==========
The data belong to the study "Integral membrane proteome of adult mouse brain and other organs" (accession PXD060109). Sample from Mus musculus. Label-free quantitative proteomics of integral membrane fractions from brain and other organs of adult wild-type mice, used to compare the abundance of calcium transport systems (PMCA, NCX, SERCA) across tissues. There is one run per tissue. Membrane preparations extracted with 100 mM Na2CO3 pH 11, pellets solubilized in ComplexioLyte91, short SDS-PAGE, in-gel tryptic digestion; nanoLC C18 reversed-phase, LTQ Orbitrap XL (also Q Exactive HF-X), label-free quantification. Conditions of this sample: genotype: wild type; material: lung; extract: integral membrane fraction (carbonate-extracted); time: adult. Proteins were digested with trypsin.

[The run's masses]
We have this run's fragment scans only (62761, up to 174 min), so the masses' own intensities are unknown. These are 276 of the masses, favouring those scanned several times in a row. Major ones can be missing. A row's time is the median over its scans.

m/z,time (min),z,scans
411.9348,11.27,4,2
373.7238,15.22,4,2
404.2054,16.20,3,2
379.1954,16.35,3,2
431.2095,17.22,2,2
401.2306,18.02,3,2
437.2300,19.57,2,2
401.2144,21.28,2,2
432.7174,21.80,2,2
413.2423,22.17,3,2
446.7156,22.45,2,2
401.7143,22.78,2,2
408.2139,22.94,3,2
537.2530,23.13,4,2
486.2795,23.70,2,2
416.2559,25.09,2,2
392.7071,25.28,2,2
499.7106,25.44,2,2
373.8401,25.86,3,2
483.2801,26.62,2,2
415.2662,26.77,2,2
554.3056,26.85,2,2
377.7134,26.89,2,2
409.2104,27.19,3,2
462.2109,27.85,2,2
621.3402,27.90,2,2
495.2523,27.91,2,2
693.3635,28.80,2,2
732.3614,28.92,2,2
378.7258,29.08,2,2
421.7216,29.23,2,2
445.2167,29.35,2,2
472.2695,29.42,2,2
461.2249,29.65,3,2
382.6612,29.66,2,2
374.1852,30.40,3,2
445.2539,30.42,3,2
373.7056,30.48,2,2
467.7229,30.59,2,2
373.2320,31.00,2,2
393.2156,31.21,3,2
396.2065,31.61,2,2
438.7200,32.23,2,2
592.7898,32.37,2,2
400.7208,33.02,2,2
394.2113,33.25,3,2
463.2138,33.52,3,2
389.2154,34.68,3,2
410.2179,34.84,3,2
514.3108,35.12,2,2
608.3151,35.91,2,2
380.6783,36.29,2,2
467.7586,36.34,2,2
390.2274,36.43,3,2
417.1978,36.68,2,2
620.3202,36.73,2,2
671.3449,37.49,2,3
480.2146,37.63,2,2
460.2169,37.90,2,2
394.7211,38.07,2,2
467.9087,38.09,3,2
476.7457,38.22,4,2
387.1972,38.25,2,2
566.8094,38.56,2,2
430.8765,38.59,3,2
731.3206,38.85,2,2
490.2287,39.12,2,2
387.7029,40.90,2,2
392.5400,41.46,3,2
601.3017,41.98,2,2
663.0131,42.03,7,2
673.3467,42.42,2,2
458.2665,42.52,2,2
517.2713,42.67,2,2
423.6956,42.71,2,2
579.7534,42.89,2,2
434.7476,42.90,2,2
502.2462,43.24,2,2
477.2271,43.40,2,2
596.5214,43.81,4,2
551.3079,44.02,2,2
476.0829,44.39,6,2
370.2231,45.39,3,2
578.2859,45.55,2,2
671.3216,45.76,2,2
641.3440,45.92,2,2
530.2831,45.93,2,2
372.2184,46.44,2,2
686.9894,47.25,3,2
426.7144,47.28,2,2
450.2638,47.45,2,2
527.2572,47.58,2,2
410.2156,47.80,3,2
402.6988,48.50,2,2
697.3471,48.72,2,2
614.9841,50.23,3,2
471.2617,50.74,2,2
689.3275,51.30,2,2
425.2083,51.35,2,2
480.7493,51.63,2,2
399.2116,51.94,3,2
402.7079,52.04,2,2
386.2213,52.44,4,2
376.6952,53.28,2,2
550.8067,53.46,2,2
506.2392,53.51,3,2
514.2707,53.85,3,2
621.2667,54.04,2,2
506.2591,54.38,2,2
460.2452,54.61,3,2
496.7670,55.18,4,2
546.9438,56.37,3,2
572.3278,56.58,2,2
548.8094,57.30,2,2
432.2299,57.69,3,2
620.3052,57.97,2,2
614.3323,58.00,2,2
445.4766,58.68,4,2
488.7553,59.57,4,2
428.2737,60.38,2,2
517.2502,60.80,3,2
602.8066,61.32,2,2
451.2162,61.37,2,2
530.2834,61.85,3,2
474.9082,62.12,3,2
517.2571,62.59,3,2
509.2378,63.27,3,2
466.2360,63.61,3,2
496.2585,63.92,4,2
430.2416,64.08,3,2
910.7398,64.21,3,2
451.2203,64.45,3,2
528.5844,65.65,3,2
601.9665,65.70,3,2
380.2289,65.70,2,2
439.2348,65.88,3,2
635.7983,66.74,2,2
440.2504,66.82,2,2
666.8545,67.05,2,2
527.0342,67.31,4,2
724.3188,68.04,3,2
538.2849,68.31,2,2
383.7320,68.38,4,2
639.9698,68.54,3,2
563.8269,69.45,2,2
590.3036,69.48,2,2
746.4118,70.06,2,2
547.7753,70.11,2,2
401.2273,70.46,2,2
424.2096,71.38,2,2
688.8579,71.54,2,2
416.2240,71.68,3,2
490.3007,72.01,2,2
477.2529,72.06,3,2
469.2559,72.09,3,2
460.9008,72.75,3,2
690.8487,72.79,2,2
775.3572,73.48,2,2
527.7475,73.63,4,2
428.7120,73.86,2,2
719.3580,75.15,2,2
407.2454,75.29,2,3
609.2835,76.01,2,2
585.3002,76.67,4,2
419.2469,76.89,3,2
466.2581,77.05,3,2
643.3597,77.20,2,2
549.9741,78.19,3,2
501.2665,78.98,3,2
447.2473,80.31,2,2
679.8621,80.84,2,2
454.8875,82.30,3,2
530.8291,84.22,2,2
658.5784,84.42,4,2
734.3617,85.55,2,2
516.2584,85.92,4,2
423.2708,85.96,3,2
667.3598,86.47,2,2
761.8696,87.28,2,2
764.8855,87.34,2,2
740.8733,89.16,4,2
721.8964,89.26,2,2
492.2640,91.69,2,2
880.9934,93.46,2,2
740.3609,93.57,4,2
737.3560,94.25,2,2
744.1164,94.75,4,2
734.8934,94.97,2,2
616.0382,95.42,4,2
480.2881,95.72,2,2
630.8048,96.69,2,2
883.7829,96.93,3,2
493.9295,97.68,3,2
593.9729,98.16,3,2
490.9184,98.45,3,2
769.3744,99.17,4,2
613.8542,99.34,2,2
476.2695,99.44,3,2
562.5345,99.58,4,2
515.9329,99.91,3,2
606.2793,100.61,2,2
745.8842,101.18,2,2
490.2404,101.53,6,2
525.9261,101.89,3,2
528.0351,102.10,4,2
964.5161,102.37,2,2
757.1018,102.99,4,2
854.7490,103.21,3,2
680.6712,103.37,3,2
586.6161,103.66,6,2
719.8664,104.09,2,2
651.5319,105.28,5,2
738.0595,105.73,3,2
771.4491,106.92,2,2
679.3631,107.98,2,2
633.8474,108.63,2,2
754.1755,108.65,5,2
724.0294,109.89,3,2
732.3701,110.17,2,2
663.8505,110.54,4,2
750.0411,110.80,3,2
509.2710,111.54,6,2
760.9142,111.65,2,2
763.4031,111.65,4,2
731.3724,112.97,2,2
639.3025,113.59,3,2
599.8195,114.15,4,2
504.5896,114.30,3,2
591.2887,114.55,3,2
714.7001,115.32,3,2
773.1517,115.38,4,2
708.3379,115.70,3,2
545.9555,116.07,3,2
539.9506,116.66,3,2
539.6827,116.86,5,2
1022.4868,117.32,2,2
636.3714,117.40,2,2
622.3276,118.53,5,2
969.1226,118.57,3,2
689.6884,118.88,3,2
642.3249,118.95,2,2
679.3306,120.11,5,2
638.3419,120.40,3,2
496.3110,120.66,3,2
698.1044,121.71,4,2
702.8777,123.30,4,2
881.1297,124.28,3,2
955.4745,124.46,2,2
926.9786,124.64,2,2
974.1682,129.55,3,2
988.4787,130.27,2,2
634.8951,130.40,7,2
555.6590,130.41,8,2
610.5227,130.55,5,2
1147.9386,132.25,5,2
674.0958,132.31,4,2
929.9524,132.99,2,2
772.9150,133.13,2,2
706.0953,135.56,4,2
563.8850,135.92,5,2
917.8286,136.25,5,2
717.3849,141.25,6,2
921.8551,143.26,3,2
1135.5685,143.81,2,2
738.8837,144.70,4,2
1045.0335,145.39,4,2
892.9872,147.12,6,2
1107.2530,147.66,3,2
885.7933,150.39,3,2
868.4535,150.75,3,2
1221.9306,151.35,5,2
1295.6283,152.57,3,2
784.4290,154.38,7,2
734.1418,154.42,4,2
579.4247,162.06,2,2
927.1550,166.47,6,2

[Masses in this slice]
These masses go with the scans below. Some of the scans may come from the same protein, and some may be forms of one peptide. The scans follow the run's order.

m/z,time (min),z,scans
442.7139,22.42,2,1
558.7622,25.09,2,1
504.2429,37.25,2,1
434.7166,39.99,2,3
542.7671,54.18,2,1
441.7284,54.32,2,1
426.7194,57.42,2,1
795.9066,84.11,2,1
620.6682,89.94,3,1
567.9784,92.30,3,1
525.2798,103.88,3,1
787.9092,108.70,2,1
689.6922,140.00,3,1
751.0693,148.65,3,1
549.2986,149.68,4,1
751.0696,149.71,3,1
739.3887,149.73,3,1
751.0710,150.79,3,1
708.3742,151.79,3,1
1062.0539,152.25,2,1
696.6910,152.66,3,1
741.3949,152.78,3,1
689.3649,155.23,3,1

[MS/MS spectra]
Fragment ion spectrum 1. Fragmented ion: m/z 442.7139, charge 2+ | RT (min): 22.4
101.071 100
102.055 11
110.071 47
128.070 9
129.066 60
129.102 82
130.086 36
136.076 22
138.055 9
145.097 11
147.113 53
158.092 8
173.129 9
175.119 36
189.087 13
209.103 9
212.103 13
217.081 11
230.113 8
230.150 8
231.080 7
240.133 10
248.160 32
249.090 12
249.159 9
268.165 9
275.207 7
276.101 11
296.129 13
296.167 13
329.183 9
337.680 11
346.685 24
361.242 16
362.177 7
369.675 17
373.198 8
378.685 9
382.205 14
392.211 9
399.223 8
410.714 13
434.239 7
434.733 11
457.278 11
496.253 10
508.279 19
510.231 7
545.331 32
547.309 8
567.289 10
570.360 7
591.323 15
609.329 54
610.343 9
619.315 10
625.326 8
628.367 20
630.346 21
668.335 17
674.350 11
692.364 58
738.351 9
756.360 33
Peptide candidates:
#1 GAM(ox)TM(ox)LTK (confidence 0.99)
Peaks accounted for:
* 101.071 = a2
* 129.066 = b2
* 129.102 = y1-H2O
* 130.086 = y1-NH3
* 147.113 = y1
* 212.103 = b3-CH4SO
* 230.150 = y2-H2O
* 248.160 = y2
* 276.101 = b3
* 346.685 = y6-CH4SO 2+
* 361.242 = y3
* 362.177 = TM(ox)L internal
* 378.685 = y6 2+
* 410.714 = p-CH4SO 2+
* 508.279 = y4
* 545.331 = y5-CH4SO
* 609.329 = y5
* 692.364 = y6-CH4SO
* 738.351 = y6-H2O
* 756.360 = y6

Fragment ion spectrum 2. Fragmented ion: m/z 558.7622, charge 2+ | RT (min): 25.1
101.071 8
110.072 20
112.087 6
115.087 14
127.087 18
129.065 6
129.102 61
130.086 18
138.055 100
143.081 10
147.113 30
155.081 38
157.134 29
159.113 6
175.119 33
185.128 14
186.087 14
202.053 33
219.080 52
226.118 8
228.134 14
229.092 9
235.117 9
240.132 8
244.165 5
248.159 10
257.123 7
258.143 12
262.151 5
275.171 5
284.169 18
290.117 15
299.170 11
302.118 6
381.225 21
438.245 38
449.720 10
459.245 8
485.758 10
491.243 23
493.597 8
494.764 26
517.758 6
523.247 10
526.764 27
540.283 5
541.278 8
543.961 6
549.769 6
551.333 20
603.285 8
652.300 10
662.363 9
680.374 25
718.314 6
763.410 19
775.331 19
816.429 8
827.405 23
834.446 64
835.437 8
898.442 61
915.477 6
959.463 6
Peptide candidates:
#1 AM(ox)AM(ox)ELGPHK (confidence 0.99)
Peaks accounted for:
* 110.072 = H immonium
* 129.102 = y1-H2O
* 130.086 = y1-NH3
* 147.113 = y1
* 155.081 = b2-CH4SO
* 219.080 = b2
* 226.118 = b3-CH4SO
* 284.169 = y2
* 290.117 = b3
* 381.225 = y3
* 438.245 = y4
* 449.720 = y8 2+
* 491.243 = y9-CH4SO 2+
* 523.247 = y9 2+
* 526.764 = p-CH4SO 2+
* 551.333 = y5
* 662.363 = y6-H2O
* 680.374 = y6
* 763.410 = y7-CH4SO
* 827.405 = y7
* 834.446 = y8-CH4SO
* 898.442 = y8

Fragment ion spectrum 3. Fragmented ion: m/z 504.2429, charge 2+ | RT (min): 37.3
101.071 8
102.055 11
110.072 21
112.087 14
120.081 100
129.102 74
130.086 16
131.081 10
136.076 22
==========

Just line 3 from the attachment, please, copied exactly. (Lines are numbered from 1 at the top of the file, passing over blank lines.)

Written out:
We have this run's fragment scans only (62761, up to 174 min), so the masses' own intensities are unknown. These are 276 of the masses, favouring those scanned several times in a row. Major ones can be missing. A row's time is the median over its scans.